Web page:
Air Serbia turns to ATR for more passenger and cargo capacity

Air Serbia is considering adding more ATR turboprops to its fleet, including possible passenger-cargo conversions for its aging ATR72-200 aircraft.

Air Serbia, the flag carrier of Serbia, recently added two ATR 72-600s to its fleet, alongside its existing three ATR 72-200s and two ATR 72-500s. Data from shows the airline also has 10 Airbus A319-100s and one each of the A320-200 and A330-200 types. Air Serbia also has four wet-leased aircraft, an Airbus A319-100 and a Boeing B737-300, B737-400 and B737-700. The B737-700, registered SX-LWC, arrived in May and is leased from Greek ACMI and charter operator Lumiwings.


Fleet renewal means adding more ATR 72-600s

Air Serbia is renewing its fleet and the ATR 72-600 is its aircraft of choice for turboprop services. Photo: Air Serbia

The airline is midway through a fleet renewal program, which is not surprising given that the average of its fleet is over 20 years old. A third ATR 72-600 is due to arrive this month to replace the only active ATR 72-500. The ATR 72-200s are nearly 32 years old and Air Serbia announces that it will phase out these aircraft when suitable ATR 72-600s become available to replace them. According to, Air Serbia plans to add two more ATR 72-600s by the end of the year, increasing its fleet from -600s to five. The report quotes Air Serbia CEO Jiri Marek as saying:

“The optimal size of the [ATR72 fleet]I would say ten because then you can start to benefit from economies of scale.”

When the ATR72-200s are finally retired from passenger service, Air Serbia believes they could have a new life as freighters. All three planes are owned by Air Serbia, and the airline says it is difficult to find dedicated cargo planes it can use to enter the cargo segment. Marek said the airline is “looking into this option” and exploring the possibility of entering the cargo market, using the aircraft for cargo flights.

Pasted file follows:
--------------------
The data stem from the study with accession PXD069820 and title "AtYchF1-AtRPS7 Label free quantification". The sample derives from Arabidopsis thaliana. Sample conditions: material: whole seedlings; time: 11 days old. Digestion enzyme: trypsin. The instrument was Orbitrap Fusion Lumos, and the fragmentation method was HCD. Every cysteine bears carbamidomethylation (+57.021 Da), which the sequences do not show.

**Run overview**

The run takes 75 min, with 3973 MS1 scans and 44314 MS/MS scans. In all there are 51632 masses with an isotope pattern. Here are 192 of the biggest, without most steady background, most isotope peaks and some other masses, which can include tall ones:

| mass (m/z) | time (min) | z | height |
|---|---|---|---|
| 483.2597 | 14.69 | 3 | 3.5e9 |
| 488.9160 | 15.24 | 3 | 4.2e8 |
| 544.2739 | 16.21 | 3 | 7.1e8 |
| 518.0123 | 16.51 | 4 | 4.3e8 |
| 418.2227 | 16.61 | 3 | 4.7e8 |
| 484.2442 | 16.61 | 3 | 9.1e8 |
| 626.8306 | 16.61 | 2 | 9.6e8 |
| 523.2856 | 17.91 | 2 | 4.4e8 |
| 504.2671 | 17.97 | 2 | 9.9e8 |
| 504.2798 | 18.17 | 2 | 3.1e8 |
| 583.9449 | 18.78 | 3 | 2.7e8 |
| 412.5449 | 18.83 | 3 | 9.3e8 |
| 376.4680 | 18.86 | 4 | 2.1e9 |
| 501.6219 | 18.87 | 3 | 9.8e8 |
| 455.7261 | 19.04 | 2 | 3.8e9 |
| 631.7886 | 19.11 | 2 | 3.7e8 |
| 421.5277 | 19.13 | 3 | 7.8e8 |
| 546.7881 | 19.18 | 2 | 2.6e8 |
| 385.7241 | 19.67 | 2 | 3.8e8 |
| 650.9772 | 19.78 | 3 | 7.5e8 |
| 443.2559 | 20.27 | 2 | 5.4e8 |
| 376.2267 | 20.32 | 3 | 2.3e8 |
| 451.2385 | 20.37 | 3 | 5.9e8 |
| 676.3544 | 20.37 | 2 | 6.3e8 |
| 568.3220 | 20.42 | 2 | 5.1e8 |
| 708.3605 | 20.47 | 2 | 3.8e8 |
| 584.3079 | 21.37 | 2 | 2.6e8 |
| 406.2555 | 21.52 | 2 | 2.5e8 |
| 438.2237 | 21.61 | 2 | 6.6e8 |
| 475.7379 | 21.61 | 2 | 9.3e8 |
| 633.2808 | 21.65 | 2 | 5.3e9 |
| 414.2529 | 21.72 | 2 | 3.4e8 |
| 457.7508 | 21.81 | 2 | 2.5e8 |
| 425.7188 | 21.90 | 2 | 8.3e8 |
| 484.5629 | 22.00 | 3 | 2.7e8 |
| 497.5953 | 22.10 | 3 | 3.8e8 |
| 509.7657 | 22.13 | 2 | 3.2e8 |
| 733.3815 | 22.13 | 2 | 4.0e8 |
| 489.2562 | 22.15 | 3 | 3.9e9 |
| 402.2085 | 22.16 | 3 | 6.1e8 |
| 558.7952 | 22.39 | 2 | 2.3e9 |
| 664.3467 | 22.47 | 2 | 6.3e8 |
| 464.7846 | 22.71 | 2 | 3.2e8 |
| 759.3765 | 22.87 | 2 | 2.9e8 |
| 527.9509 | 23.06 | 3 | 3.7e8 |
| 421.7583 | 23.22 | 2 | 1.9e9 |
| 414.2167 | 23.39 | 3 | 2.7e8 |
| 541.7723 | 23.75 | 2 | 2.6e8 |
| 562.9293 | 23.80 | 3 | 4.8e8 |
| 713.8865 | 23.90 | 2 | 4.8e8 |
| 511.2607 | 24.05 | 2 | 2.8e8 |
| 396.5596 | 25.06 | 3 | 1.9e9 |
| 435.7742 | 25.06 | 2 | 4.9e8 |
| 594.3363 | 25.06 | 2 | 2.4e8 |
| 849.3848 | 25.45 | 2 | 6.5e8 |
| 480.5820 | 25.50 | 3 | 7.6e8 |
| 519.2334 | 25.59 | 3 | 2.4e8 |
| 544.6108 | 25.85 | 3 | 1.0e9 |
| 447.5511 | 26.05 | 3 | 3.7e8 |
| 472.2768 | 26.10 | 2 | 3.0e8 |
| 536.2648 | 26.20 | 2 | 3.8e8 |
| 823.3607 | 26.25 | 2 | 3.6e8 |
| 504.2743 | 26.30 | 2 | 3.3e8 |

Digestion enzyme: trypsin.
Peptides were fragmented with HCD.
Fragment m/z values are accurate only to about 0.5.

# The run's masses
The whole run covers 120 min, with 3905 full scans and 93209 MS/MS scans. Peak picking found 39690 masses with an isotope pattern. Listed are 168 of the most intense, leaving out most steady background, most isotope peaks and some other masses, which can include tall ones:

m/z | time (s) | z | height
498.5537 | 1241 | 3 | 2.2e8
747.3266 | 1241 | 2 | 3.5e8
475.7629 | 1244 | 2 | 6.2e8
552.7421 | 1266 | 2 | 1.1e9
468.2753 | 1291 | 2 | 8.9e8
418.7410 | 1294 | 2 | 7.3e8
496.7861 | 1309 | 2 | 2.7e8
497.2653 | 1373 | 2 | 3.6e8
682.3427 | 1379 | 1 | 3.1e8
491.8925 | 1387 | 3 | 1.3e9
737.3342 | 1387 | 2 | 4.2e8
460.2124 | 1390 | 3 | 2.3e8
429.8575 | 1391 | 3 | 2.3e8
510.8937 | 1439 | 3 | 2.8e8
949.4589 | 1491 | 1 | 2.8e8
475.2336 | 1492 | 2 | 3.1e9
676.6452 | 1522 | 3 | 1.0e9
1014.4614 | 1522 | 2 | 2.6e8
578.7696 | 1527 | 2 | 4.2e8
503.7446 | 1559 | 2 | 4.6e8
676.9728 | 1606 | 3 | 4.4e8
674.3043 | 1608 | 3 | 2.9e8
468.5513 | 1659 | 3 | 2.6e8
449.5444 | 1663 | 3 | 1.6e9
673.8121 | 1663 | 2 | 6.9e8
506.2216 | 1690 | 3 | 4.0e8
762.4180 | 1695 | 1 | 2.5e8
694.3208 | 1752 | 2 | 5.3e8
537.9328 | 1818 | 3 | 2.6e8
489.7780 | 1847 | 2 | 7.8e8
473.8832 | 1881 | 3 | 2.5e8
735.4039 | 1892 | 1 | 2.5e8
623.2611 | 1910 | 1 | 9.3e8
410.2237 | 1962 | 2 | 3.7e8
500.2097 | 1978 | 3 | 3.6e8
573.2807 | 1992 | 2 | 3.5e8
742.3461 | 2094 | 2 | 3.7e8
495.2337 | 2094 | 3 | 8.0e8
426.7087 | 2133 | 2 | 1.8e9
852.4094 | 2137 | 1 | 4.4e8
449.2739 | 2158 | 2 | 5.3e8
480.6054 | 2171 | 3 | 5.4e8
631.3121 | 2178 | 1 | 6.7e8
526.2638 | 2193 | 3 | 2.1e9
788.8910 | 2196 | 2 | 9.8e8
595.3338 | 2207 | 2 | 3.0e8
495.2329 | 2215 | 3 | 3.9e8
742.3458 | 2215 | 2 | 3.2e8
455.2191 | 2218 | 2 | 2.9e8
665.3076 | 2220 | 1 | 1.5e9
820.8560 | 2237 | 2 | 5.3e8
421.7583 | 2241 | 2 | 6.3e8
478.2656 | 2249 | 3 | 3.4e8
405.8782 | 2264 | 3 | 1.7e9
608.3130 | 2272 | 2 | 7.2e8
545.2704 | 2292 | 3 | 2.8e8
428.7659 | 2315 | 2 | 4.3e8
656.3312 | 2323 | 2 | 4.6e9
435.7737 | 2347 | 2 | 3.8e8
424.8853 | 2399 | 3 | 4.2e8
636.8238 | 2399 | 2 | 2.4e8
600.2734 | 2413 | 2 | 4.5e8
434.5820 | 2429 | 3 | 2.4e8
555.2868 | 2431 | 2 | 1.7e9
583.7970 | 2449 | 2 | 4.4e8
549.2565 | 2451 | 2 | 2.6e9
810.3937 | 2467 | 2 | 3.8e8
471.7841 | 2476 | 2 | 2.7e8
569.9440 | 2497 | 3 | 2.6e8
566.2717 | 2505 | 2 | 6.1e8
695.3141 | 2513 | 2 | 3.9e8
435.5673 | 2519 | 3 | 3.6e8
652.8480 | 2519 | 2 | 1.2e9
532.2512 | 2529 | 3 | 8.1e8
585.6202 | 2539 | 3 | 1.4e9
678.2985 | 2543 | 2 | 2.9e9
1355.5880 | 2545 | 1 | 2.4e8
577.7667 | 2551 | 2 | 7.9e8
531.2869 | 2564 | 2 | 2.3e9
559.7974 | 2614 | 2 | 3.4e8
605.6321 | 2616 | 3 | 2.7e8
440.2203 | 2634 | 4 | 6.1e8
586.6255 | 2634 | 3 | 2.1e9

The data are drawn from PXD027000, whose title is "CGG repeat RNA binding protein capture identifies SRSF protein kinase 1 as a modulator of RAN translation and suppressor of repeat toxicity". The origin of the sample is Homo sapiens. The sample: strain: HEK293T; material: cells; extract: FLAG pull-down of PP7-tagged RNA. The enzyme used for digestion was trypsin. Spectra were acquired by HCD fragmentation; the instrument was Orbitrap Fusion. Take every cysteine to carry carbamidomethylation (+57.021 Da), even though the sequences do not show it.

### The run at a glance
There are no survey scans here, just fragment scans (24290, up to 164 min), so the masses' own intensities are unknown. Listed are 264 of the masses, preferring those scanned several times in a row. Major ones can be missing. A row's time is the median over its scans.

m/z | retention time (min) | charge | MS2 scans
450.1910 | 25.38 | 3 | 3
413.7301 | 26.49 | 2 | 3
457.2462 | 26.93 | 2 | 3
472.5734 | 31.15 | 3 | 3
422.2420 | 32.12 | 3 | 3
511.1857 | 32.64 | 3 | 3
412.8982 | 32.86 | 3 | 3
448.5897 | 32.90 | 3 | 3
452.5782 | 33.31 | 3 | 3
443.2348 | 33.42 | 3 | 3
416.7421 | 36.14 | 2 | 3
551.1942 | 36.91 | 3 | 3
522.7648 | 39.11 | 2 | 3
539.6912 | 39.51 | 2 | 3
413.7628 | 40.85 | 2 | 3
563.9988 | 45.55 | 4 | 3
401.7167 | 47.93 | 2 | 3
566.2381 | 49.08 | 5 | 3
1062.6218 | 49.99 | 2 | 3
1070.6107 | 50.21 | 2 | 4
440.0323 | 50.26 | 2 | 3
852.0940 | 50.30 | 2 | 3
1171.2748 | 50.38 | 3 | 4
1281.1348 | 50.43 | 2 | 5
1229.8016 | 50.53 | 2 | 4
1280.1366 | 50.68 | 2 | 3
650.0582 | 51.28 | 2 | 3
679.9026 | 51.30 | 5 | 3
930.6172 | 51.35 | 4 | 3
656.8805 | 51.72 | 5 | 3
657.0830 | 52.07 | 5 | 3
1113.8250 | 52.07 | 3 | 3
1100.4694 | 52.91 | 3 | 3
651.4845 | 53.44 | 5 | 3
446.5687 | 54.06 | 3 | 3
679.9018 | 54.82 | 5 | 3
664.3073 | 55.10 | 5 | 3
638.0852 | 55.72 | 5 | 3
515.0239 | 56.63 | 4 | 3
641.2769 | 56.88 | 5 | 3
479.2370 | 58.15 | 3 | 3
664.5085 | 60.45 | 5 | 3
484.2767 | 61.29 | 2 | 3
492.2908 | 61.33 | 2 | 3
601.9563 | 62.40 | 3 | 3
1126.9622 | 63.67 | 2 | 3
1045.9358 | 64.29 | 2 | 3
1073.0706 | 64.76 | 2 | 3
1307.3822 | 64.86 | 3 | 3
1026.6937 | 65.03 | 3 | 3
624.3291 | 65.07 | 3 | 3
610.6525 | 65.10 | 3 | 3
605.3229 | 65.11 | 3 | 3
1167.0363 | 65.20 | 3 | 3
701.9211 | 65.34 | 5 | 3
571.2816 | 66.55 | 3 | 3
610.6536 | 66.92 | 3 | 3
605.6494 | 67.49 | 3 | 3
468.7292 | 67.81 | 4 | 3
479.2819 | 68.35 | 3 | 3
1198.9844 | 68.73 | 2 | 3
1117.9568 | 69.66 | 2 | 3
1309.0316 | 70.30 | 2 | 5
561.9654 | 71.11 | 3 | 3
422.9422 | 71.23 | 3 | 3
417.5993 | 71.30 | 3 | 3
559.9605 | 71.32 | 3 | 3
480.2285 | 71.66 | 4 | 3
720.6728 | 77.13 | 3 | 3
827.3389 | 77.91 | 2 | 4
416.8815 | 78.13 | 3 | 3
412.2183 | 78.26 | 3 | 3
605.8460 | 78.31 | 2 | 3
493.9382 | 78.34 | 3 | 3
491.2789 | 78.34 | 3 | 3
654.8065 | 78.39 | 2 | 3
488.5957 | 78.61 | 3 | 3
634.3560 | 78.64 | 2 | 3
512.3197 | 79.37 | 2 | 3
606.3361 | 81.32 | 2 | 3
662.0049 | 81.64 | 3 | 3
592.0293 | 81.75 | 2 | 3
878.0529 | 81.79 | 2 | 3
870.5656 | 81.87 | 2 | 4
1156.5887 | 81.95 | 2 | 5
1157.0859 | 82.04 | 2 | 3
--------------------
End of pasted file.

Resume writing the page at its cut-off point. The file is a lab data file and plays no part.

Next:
Cargo looks attractive for Air Serbia, partly due to its success on the Belgrade-New York route with its Airbus A330-200. In 2021, the service from Nikola Tesla Airport (BEG) in Belgrade to John F. Kennedy International Airport (JFK) in New York carried 3,900 tonnes of cargo and 61,700 passengers on its long-haul route alone.

Will the success of New York encourage a P2F conversion at Air Serbia?

The Airbus A330 has been a success for Air Serbia on the Belgrade-New York route for passenger and cargo traffic. Photo: Vincenzo Pace | single flight

In April, ATR released its catalog of external upgrades, which offers four passenger-to-freight (P2F) options in addition to its internal conversions. Third-party vendor conversions cover four basic situations, ranging from using nets on seats or floors to a full P2F conversion. The full conversion, available on all ATR42 and ATR 72 models, includes a large cargo door to the forward fuselage, allowing LD3 containers to be loaded.

The P2F conversion removes the entire passenger interior and adds reinforced cargo floor panels, an integrated auxiliary door for crew access on a loaded aircraft, and Class E safety systems. It is available from the French company PMV Engineering at a price of 1.65 million dollars and a lead time of four to five months. Intermediate options range from $40,000 to $295,000 and can be completed in less than ten weeks.

Air Serbia has announced additional summer frequencies in June on key routes including Belgrade to Athens, Dubrovnik, Larnaca, Oslo, Split and Thessaloniki. Its busiest markets in July will be Montegenro with 65 weekly flights, Germany with 29 and 25 weekly operations to Italy and Croatia. The airline will exceed pre-pandemic levels to various destinations, including Barcelona, ​​Tirana, Zurich, Dusseldorf and Larnaca.

Air Serbia is ready for a busy summer with a network encompassing more than 52 destinations and 27 countries. Let us know if you’re traveling with them and what you thought.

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